Website Wednesday

Website Wednesday is a regular feature in which we highlight one (or a couple) of sites from the Billions floating around the Intertoobz that just might help you with your Herculean task of educating inquiring minds. Any and all suggestions for future editions are welcome.

So I was surfing the cyberwaves in search of a good site for today’s post, Googling things like “cool websites for community college teachers.” Eventually I stumbled upon I nosed around for a bit and thought that it might be a good site to post, so I emailed the link to myself and planned to get to it later. Next I zipped over to to get a quick dose of headline news. There I see a link to Time’s 50 Best Websites of 2011. I click it. I then scroll down to the education category. What site do I see first? Mmmmhmmm.

So what is it? It’s a site run by United Nations World Food Programme that has two main goals: “Provide education to everyone for free, and help end world hunger by providing rice to hungry people for free.” They do this by having advertising sponsors who donate 10 grains of rice for every multiple-choice question answered correctly. Questions come from six different subjects (math, English, geography, chemistry, language learning, and humanities), with each category having multiple levels of difficulty. According to their totals page, they have currently donated 91864527800 grains of rice. I’m not sure how to pronounce that number, but I do know that it’s pretty darn impressive!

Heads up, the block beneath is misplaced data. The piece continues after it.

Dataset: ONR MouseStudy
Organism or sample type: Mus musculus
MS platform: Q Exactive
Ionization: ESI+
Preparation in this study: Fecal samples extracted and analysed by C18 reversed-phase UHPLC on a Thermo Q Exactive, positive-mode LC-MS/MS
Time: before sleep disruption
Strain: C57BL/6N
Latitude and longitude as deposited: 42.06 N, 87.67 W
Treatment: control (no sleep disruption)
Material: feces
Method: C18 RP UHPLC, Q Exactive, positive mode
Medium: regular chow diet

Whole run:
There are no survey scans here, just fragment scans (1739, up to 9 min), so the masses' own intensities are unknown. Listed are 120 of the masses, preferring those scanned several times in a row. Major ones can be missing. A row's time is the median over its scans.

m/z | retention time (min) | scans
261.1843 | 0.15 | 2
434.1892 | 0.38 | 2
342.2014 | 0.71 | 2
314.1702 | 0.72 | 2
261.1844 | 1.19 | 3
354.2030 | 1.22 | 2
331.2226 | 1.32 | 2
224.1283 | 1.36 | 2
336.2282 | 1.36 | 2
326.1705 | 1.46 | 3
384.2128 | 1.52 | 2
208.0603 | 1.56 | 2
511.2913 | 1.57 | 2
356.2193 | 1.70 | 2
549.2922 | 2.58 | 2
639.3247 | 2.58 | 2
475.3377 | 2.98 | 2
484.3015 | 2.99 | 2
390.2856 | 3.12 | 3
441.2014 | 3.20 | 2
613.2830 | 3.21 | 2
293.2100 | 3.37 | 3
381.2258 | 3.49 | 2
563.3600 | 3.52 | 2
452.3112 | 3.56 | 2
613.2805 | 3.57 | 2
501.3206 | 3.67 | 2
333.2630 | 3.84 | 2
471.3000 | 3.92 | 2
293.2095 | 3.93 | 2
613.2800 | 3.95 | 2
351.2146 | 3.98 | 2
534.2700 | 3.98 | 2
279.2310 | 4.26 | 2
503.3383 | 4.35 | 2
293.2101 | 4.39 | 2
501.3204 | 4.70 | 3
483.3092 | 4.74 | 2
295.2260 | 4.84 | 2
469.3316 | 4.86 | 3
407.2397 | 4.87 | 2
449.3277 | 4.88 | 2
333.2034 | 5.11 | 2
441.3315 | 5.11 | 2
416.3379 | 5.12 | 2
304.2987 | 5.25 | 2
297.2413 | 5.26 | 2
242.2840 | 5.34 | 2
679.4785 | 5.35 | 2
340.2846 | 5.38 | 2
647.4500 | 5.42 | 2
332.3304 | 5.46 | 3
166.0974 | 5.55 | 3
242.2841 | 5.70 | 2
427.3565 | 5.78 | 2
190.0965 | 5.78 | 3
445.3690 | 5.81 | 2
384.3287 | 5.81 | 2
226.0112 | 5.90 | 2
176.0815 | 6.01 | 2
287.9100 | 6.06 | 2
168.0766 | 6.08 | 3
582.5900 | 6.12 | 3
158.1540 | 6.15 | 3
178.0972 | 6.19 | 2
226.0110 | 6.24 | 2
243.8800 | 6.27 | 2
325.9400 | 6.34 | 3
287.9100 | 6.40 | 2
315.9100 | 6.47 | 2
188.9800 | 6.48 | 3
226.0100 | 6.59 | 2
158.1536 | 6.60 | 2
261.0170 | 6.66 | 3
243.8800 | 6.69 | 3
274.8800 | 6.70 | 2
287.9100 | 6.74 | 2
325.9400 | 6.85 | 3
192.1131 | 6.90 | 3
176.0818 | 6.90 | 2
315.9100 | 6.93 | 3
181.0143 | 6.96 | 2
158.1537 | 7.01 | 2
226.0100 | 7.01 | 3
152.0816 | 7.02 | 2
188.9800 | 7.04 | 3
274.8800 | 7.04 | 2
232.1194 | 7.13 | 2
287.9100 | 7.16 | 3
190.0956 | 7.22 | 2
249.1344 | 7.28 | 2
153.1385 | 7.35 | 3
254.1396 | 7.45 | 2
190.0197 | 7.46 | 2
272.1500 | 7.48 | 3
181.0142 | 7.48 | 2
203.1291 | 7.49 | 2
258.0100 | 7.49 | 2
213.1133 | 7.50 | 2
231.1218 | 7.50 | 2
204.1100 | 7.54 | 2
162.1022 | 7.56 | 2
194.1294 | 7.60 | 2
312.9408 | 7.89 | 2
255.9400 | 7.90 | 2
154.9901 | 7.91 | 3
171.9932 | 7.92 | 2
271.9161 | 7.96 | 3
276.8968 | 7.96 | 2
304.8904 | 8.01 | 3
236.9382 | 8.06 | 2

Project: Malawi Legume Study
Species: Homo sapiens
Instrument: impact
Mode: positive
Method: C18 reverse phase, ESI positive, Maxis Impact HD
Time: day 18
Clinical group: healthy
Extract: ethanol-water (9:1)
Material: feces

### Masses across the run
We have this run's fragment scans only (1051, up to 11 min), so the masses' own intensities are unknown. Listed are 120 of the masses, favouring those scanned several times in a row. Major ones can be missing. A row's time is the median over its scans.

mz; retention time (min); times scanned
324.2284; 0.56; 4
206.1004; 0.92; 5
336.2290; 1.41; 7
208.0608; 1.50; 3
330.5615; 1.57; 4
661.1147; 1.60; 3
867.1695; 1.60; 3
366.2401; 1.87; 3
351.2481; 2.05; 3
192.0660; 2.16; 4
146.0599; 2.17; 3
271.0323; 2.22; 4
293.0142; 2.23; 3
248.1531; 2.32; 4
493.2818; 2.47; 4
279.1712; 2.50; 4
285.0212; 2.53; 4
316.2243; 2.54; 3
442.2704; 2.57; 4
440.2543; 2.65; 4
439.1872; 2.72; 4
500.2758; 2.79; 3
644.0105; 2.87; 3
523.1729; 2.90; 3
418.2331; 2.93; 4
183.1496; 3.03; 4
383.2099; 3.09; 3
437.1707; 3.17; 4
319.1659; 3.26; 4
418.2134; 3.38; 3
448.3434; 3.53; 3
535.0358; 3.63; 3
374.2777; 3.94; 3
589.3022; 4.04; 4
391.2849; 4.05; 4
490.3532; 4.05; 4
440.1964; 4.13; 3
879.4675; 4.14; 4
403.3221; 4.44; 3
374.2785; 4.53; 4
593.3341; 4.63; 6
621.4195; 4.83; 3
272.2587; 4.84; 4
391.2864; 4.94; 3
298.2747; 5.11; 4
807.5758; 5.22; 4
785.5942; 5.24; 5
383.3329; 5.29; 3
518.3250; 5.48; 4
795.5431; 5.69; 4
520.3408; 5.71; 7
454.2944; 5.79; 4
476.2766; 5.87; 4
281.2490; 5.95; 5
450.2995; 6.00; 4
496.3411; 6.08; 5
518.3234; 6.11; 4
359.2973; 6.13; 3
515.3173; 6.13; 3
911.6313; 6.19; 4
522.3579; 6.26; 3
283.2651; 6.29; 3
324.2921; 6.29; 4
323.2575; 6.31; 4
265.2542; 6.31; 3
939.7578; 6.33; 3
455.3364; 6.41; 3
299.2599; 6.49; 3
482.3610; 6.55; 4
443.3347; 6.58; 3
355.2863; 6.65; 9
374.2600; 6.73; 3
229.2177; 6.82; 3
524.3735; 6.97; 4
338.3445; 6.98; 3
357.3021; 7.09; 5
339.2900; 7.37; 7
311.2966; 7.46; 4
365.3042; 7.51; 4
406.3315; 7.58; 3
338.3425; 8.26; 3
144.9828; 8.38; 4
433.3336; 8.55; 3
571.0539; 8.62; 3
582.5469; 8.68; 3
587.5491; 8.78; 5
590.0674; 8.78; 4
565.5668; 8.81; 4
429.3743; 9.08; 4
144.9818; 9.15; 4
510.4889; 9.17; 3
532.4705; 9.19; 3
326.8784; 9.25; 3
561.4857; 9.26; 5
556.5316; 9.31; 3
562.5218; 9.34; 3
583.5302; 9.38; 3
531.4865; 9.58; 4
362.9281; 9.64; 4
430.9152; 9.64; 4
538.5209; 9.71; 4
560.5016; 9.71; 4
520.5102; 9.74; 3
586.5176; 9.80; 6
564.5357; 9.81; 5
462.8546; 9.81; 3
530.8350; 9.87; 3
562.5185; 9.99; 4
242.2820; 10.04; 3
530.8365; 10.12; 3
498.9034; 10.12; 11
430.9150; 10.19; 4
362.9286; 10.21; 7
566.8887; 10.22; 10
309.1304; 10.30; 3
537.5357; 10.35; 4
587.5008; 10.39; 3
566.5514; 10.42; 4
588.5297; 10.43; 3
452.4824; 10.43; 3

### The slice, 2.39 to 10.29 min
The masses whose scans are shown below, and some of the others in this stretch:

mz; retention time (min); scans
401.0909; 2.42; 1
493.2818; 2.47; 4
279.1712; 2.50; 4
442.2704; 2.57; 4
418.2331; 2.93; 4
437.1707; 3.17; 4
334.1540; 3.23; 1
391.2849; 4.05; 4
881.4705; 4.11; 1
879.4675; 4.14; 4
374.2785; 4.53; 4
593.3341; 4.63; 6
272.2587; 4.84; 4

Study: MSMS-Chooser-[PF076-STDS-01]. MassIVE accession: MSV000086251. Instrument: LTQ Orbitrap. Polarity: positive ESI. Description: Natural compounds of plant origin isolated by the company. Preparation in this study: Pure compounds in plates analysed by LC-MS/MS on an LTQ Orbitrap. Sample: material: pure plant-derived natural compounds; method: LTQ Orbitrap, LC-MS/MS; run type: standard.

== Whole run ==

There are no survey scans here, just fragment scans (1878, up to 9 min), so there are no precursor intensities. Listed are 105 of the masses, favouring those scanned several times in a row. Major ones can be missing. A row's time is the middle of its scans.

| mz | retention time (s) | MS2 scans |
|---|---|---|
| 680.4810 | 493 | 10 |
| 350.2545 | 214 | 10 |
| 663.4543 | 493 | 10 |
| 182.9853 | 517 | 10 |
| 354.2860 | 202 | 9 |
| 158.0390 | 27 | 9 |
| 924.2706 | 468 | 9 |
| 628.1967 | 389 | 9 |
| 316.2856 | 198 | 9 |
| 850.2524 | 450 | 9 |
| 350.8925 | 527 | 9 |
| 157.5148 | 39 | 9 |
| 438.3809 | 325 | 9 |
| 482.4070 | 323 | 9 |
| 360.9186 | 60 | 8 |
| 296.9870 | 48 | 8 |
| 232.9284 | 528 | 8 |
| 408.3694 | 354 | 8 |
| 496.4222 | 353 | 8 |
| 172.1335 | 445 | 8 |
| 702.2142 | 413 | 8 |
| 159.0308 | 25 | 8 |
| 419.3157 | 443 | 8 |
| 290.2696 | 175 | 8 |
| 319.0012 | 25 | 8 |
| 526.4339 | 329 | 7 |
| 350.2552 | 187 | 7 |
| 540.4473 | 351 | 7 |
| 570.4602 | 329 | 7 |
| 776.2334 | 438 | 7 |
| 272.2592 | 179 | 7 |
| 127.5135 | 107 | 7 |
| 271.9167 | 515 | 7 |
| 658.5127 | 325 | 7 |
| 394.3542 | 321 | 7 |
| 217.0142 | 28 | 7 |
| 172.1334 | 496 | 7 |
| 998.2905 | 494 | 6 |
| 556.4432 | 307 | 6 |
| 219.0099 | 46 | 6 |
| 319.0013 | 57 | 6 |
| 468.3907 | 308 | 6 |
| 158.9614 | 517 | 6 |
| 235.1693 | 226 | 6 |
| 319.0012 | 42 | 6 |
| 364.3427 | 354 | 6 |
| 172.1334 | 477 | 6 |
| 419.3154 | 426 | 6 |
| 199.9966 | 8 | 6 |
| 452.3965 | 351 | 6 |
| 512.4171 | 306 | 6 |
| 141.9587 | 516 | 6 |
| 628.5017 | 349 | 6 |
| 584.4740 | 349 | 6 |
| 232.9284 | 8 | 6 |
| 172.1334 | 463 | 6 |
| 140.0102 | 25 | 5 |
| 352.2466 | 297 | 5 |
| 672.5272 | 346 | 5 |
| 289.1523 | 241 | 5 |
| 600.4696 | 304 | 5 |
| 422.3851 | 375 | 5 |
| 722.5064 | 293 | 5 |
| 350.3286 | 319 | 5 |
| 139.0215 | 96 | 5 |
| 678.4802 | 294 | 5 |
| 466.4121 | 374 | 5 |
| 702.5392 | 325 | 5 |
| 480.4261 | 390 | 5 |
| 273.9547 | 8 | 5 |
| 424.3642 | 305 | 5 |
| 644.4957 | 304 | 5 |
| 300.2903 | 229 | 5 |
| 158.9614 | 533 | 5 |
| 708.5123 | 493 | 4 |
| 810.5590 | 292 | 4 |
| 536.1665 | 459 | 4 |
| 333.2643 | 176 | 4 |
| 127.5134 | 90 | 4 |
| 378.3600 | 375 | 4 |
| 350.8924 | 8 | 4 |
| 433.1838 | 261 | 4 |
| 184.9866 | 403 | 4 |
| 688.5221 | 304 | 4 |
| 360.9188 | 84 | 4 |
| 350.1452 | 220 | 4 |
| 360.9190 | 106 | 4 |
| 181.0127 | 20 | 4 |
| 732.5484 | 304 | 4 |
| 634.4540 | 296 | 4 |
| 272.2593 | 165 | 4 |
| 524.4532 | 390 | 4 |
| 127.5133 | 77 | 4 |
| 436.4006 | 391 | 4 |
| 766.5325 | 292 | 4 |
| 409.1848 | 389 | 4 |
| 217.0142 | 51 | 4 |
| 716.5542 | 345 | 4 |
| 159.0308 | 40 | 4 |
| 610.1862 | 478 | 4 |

Games and Learning

This article from this coming Sunday’s New York Times Magazine is (once I could get over my ethical misgivings about experimenting on children, even for educational purposes) absolutely mind-bending and jaw dropping–for good and horrifying reasons.

A sample:

A game, as Salen sees it, is really just a “designed experience,” in which a participant is motivated to achieve a goal while operating inside a prescribed system of boundaries and rules. In this way, school itself is one giant designed experience. It could be viewed, in fact, as the biggest and most important game any child will ever play.

Read the rest. It’s long (18 pages if you click on the printer friendly version), but completely worth it the time and paper.